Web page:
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William B. Hunt

Four poems, five minimalist poems

The Wedding of Candles

Blue stars pour through the stained-glass windows.
Between the gentle shepherd and a lamb
In one window
A star walks to your veil.
The walk of love is brave for those
Afraid we were spun
From the arms of an undying,
Unliveable sun. At night
My dark heart pounds to think of forever,
The river of light
We promise your father.
When you walk the beautiful way of the candles
Perfect leaves form in the air
Small as hands
Made of the candlelight.
The fire I love moves in each vein. I know
The forever I sing will not be long
In the branches of your flame-gold tree.

Harvest Birthday

The reason for this poem is to explain
some curiosities of the sun for a boy's first birthday.
Your cutting teeth are the sun. Either of your knees
and both of them together are the sun.
The sun is headbones, fishers in the head,
and your mother is the sun. The snow, the stars
are from one atom. Your father is an edge of drifting
snow by the forest. The branches wear jackets of ice
in the woods. When you move through,
the ice becomes water. Drops fall,
when they are ready, like heavy fruit,
cascading the darker air with seeds of light.
And the harvest
Is a jubilee of rivulets
In the sun melting into the sun.

Sibyl Transient

When I notice the interminable, efficient
meshing of the gears of things,
the way aircraft arrive safely
more often than you might expect them to,
the way elaborate contrivances like refrigerators
turn themselves on and off regularly for years
without giving anyone much trouble,
it occurs to me that entire masses of people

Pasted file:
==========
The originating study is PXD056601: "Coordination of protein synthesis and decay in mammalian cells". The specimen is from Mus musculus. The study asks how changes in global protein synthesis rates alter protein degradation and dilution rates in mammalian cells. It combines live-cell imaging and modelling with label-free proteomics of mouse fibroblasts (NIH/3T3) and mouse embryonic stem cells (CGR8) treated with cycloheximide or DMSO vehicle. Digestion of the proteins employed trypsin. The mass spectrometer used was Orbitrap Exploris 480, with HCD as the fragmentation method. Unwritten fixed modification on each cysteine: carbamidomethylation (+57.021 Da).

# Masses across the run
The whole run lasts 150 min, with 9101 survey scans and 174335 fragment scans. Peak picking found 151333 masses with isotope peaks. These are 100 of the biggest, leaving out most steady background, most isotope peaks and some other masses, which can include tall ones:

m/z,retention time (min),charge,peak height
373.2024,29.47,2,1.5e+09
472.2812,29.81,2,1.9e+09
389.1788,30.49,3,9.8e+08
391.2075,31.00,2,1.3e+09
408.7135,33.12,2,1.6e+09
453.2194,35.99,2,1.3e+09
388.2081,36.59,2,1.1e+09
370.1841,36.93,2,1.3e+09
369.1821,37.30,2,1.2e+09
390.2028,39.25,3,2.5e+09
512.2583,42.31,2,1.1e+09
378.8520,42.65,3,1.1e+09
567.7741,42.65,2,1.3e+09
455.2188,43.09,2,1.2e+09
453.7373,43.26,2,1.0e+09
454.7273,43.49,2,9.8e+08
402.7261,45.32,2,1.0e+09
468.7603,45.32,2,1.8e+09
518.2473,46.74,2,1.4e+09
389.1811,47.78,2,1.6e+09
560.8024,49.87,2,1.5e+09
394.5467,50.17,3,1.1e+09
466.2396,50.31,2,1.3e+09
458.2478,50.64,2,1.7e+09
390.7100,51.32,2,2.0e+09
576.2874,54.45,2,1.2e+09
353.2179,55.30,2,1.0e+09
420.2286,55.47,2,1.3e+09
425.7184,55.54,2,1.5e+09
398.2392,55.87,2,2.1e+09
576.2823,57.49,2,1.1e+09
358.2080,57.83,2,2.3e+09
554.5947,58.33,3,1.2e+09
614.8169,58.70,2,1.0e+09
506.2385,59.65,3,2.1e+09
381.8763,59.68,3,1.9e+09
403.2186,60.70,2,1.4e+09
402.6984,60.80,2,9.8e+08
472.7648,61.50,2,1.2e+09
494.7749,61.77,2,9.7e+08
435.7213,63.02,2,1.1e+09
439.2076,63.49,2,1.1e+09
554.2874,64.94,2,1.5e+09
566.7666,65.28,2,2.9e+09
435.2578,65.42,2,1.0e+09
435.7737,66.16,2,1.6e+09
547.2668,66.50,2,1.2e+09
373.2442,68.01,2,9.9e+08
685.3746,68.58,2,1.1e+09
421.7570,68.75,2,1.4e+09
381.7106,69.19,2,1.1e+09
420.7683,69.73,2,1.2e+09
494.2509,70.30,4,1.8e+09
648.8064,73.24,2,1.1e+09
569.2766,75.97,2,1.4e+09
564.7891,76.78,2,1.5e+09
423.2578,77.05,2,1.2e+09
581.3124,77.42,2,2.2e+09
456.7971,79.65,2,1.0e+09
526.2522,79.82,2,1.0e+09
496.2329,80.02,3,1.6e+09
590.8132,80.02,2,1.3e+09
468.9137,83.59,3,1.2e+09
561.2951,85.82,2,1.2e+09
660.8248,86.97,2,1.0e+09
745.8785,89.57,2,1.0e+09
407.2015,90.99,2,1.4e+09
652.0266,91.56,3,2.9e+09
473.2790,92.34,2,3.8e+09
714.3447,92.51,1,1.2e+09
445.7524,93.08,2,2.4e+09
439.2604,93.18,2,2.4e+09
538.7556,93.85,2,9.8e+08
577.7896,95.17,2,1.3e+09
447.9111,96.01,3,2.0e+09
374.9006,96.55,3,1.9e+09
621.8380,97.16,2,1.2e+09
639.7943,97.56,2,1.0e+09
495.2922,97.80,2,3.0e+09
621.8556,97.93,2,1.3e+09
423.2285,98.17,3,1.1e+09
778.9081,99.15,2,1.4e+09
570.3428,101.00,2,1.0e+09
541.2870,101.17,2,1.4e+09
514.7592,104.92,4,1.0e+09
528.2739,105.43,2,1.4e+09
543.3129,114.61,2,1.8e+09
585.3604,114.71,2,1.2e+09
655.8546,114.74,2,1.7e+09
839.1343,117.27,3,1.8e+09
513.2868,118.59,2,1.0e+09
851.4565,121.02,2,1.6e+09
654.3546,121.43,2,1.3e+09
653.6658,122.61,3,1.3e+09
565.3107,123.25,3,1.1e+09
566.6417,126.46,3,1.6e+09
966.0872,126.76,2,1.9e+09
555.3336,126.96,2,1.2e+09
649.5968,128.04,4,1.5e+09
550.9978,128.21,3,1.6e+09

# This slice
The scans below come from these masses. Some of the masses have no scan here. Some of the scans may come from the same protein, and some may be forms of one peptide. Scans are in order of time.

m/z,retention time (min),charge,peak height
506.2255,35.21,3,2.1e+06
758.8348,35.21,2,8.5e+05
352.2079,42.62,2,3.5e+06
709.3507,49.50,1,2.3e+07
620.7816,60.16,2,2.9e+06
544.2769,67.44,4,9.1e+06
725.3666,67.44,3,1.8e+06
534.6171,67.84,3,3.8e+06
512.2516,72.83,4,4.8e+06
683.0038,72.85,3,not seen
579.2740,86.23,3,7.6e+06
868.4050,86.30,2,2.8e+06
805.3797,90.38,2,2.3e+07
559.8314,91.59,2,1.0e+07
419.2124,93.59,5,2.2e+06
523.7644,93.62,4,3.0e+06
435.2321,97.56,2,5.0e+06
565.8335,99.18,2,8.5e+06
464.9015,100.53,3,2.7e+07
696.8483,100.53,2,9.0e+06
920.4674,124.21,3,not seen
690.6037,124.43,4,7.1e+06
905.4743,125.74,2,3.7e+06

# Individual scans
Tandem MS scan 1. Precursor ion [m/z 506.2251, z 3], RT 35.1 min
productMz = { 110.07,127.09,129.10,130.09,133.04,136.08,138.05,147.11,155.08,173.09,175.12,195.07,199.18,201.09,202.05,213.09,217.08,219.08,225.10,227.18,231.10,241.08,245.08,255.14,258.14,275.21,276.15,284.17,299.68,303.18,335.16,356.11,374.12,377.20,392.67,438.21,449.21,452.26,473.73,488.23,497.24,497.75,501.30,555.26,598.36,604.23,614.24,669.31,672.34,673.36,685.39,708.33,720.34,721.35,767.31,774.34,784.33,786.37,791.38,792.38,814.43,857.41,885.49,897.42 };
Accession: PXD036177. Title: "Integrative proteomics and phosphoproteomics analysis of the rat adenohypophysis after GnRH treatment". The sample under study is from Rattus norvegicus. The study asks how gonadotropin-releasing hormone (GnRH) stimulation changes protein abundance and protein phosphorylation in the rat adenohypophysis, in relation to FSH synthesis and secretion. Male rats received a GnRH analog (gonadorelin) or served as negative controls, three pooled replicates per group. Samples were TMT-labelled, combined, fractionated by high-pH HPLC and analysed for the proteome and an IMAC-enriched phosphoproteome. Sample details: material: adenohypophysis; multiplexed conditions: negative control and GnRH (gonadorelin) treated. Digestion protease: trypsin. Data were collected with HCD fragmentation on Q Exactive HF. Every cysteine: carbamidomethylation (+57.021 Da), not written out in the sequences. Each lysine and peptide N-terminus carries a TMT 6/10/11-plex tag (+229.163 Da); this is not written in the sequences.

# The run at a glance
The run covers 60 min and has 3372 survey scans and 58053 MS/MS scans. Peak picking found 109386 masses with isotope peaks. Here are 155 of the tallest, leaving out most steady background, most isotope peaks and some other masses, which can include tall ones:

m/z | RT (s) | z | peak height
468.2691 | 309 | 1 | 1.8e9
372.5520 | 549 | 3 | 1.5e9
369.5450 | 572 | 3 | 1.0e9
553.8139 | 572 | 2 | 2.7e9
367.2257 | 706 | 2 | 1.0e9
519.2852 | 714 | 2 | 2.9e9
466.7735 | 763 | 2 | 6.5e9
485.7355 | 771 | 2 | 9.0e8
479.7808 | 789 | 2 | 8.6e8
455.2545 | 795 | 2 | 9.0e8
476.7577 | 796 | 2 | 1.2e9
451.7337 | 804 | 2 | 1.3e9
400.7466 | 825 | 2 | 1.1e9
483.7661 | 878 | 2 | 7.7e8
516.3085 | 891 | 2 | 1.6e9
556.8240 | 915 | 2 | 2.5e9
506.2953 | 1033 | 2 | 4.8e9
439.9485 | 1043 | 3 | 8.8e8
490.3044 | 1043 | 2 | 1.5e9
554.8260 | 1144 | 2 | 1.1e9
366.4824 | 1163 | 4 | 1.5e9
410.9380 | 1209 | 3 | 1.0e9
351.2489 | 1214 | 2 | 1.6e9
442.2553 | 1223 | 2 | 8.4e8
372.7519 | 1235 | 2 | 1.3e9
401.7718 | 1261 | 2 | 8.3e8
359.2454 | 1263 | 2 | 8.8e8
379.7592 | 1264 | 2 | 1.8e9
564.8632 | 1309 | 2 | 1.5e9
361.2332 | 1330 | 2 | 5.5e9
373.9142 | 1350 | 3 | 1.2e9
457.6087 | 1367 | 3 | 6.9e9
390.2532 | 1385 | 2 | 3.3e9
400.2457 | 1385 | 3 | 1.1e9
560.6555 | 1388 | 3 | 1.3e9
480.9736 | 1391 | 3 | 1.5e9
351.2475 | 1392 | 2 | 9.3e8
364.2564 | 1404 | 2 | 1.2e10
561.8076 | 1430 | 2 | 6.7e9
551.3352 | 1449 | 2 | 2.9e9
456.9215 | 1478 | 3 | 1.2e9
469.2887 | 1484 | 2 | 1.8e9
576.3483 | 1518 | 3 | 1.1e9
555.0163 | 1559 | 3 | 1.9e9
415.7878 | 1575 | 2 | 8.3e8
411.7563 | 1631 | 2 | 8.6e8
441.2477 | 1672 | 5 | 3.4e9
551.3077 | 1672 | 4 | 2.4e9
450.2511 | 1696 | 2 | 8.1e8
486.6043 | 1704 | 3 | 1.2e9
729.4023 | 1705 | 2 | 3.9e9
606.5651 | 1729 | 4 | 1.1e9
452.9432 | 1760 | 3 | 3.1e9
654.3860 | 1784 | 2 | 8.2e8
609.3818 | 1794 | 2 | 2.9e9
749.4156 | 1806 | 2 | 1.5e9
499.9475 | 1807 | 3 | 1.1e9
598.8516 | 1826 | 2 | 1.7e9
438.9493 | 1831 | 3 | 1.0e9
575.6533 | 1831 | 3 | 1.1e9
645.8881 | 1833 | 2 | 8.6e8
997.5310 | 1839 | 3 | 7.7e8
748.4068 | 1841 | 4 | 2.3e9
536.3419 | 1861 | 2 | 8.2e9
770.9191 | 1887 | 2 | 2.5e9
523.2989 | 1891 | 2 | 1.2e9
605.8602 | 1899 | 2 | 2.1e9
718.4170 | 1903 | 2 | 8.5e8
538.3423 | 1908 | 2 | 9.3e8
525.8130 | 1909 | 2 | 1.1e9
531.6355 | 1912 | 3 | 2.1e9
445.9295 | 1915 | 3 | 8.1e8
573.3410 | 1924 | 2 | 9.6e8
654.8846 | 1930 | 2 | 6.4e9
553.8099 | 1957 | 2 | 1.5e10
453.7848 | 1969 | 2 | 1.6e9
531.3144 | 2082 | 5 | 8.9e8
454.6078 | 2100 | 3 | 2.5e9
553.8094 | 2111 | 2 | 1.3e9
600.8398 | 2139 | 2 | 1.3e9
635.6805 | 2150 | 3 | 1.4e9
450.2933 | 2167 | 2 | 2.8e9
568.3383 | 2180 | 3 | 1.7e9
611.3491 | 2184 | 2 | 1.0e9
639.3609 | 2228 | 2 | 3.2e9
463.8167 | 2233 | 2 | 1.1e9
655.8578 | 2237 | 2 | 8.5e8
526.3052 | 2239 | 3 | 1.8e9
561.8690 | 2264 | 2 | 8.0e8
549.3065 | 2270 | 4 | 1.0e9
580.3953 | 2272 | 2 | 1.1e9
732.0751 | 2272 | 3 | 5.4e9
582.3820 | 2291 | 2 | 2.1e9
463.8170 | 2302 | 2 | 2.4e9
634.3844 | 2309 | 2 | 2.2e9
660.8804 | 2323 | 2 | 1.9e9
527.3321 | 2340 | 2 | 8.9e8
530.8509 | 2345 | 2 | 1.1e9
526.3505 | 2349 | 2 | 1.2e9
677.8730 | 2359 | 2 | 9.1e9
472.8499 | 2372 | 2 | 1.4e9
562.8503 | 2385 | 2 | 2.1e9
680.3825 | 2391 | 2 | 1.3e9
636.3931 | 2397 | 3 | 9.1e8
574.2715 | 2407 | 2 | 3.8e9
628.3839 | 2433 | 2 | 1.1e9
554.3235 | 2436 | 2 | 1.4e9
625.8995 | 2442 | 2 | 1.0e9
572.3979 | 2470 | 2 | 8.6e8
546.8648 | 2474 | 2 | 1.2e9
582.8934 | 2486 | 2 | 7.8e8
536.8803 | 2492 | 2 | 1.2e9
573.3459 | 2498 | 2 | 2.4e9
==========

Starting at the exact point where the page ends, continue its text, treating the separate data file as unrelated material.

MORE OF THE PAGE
are painlessly relocating themselves at any given second,
and that now, for instance,
someone is sitting next to Sibyl on a train,
or waiting in a station,
expecting nothing but the impersonal, typical situation
of being in transit with a stranger,
and sitting quietly, doing nothing, preparing to make small talk,
they are enjoying the last moment
ever to be remembered as familiar
or associated with any previous experiences.

There Are Friendships That End

There are friendships that end
Like the slamming of a keyboard cover on the hands.
Telephone friendships
Tied by thin wires.
Competition friendships (you hope he fails,
He hopes you die.) Partnerships exist
Among peaceful citizens which are
A lobbing back and forth of live grenades -
Yet on the news just now
I saw two soldiers kill a man
And walk off arm-in-arm.

Minimalist Poems

Pure Beauty

There are two red french horns playing inside the word "cherry."


Revolver bell terrible.

In Memory of My Father

You hand out the bells in heaven when ancient cabinets have been unlocked.


Square fire.


The poets have the land of their fingernails and nerves.

You may also read William B. Hunt's text pieces "The Presentations" at "ekpages :: urban art"!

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